|Well maintenance and how often to test|
The NC Department of Health and Human Services recommends testing your well water every year for coliform bacteria, every two years for heavy metals, nitrates, nitrites, lead, copper, and volatile organic compounds, and every 5 years for pesticides.1
More frequent testing is recommended if you suspect contamination or if there is a hazardous spill in your area.
View recent well-testing results
How to identify possible contaminants and common well problems
When to test your well waterAll newly constructed private wells in North Carolina must be tested by the North Carolina State Laboratory of Public Health or a certified laboratory prior to establishing the well as a source of drinking water. Well water should also be tested after repairs or replacements to any of the well components and after flooding events, since contaminants may enter your well when it is opened or if the wellhead is underwater.
According to the Centers for Disease Control and Prevention (CDC), well owners should also perform a physical assessment of the wellhead and casing once a year to make sure there are no mechanical or structural problems.
Well water should also be tested once each year for coliform bacteria. Testing for other contaminants such as heavy metals, nitrates, nitrites, lead, copper, and VOCs should occur every two years. Testing for pesticides should be performed every 5 years. If you suspect contaminants other than those that you are scheduled to test, you should test for those as well.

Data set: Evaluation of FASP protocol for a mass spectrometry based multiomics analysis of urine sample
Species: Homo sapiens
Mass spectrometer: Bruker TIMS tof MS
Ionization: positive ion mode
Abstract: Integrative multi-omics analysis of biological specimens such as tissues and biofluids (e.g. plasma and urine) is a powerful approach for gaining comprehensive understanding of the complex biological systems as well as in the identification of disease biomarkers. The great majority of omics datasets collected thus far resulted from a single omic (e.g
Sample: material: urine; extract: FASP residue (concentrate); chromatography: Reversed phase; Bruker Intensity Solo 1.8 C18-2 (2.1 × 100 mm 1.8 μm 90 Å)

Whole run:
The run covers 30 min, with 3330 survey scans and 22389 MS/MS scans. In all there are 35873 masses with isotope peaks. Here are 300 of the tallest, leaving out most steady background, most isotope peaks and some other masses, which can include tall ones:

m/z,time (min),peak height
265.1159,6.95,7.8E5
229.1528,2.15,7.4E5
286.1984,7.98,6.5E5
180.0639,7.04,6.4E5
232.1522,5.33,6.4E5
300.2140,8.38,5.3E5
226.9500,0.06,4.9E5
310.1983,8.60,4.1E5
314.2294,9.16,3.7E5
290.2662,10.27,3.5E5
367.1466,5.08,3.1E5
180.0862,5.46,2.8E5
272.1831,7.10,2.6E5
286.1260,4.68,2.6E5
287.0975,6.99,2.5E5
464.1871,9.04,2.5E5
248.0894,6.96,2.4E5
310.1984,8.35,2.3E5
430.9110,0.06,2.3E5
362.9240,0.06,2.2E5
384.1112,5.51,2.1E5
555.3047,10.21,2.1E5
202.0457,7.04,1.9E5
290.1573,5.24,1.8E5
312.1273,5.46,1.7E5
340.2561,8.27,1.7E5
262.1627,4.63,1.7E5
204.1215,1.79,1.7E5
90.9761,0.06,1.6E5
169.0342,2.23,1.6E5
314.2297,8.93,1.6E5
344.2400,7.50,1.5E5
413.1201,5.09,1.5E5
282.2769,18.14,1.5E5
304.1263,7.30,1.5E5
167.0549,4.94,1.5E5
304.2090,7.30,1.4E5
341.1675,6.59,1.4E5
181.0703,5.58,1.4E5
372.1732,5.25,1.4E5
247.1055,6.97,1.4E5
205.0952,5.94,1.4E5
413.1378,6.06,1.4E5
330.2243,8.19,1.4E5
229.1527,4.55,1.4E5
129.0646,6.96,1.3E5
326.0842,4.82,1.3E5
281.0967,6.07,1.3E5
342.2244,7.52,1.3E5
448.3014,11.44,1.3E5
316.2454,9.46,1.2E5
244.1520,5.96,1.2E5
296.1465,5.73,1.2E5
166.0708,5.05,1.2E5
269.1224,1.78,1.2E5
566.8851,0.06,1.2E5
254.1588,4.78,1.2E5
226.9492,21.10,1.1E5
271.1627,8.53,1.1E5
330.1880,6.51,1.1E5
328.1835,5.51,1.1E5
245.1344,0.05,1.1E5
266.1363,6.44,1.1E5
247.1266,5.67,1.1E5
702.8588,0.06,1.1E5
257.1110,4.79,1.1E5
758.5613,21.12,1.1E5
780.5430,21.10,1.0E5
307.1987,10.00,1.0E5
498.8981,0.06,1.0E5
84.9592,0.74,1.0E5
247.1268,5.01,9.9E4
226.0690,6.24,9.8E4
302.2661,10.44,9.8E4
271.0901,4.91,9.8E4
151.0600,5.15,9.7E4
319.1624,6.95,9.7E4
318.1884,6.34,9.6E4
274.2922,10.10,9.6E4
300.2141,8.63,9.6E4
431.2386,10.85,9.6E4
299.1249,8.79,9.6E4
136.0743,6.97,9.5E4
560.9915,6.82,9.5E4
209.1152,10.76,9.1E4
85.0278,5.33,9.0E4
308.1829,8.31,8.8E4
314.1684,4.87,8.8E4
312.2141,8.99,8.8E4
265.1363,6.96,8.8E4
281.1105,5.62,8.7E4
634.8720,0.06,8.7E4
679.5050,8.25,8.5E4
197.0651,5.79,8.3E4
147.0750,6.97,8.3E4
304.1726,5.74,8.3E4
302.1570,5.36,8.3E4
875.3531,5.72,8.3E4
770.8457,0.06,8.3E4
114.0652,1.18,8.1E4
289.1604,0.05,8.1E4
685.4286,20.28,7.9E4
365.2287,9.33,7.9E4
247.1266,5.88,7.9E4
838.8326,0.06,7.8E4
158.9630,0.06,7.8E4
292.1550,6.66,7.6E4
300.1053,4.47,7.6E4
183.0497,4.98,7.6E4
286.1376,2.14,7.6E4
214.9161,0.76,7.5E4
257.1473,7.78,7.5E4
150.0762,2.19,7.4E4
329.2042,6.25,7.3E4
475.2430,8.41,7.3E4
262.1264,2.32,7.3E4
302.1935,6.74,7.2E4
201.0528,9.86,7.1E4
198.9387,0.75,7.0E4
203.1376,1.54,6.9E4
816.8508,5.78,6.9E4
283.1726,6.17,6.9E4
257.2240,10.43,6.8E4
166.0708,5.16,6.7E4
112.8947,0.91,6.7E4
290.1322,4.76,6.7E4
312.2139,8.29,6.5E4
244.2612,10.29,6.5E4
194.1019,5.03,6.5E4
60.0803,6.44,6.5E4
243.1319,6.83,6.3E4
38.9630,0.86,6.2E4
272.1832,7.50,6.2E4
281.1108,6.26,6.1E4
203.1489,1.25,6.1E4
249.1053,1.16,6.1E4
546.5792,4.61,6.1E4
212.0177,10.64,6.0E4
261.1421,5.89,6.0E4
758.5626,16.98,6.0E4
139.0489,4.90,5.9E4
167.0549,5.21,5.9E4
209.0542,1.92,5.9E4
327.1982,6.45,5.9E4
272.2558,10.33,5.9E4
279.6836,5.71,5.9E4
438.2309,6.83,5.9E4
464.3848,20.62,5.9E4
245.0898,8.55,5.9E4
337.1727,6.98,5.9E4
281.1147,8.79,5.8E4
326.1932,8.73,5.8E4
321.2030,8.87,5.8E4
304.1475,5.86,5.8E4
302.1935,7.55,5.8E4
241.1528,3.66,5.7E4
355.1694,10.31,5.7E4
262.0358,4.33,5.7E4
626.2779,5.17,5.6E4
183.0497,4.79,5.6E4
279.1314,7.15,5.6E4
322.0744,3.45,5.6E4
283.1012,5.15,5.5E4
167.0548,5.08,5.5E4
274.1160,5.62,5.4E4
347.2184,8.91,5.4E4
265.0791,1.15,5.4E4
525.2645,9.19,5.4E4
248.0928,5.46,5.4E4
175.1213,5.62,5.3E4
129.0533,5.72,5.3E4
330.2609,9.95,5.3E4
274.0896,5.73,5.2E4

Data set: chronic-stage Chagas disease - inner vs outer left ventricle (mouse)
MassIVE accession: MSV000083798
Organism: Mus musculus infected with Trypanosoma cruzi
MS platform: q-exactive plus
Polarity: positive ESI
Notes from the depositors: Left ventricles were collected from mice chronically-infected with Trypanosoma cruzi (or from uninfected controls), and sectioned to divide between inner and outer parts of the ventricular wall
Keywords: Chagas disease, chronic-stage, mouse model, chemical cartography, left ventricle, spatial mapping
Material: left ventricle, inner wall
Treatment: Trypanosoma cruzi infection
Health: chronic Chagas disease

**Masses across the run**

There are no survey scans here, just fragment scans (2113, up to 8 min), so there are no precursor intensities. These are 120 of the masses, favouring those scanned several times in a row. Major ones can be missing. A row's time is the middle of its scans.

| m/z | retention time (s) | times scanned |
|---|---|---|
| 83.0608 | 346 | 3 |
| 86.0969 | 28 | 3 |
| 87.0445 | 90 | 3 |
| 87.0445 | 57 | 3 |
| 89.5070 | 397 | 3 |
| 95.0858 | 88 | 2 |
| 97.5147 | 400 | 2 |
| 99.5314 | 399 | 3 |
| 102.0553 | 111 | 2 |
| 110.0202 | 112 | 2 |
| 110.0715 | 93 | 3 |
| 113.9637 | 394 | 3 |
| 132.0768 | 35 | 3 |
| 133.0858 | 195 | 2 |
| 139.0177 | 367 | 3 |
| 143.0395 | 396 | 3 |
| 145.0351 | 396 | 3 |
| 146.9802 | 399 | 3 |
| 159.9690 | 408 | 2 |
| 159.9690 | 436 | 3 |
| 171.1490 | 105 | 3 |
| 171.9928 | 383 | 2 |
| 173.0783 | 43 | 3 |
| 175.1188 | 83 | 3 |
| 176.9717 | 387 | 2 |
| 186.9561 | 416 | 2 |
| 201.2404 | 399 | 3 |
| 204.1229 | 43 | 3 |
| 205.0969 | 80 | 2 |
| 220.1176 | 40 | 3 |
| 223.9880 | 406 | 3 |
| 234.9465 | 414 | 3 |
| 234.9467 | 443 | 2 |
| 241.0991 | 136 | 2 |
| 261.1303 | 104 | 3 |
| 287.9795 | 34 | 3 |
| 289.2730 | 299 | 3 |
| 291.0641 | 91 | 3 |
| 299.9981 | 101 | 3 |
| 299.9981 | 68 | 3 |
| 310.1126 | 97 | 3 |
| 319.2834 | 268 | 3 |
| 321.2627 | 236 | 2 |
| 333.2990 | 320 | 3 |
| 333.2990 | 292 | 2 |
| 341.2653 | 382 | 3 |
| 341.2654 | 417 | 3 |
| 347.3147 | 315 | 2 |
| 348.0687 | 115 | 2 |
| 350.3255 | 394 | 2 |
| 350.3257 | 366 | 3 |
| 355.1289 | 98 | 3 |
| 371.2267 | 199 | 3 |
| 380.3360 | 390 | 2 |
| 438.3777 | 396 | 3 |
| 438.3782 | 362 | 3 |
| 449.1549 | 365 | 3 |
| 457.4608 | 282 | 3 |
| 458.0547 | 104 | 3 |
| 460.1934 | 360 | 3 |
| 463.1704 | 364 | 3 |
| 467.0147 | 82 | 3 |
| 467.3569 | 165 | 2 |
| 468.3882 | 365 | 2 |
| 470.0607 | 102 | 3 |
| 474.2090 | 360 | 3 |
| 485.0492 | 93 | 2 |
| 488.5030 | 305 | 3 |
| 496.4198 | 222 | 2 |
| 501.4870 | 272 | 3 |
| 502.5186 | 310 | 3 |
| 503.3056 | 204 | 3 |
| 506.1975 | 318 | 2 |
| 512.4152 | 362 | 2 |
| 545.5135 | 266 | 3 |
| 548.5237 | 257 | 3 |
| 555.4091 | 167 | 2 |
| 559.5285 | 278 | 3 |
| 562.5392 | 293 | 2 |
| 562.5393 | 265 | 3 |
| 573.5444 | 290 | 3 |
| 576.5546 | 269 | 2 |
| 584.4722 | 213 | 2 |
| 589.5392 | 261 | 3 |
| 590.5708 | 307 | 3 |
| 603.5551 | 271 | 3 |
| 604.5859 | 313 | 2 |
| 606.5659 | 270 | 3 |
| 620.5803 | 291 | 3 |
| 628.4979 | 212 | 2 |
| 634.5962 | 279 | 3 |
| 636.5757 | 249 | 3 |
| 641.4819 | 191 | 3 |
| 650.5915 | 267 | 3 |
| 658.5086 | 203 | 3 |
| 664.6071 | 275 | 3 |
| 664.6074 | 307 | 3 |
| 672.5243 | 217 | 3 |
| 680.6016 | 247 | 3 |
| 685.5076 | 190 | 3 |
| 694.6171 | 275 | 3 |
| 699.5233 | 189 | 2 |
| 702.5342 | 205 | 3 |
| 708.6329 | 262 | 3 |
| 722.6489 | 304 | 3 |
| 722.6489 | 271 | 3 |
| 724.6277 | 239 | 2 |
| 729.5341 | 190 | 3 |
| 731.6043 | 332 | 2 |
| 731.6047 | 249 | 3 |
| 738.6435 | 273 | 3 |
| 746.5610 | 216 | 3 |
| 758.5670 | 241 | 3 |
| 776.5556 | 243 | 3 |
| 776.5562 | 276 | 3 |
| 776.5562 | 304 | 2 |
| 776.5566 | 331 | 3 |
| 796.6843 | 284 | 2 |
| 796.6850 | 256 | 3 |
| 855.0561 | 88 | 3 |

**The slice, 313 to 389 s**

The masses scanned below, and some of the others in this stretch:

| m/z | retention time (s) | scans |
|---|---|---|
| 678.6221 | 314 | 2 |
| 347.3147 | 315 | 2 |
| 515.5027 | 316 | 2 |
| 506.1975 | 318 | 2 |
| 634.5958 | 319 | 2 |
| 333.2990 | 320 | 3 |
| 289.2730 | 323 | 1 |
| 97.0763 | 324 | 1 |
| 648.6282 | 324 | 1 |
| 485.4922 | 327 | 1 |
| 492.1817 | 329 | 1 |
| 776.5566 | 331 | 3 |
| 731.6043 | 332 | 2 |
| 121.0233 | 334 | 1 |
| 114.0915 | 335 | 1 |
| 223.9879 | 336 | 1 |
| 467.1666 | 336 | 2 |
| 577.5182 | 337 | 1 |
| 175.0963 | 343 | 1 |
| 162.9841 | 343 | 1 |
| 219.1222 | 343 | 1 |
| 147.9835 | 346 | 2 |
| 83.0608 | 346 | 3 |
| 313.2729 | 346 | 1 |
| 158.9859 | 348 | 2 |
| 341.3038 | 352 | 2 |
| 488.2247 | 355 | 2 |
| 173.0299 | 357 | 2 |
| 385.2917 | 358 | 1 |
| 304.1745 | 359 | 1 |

You should also have your well tested if:
There are guidelines for collecting water samples of well water in order to prevent cross-contamination and to preserve the sample for laboratory analysis. Find out more about how to test your well water or contact your local health department for more information about how to sample your well water.
Chart of common well problems
Some contaminants in drinking water can cause changes to the appearance, taste, or smell of water. Some water quality issues may also be noticeable because they cause illness or damage plumbing and appliances. Other contaminants may not cause any noticeable changes to your water, but they may still be present in levels that are unsafe to drink.
The Environmental Protection Agency (EPA) recommends testing private drinking water supplies regularly to identify contamination problems early and avoid long-term health effects or damage to your plumbing or well components.3 The EPA also advises all well owners to be aware of activities in the nearby watershed that may affect the quality of the water in your drinking well. Below is a chart of common reasons to test your well water.
|Last updated January 15, 2013|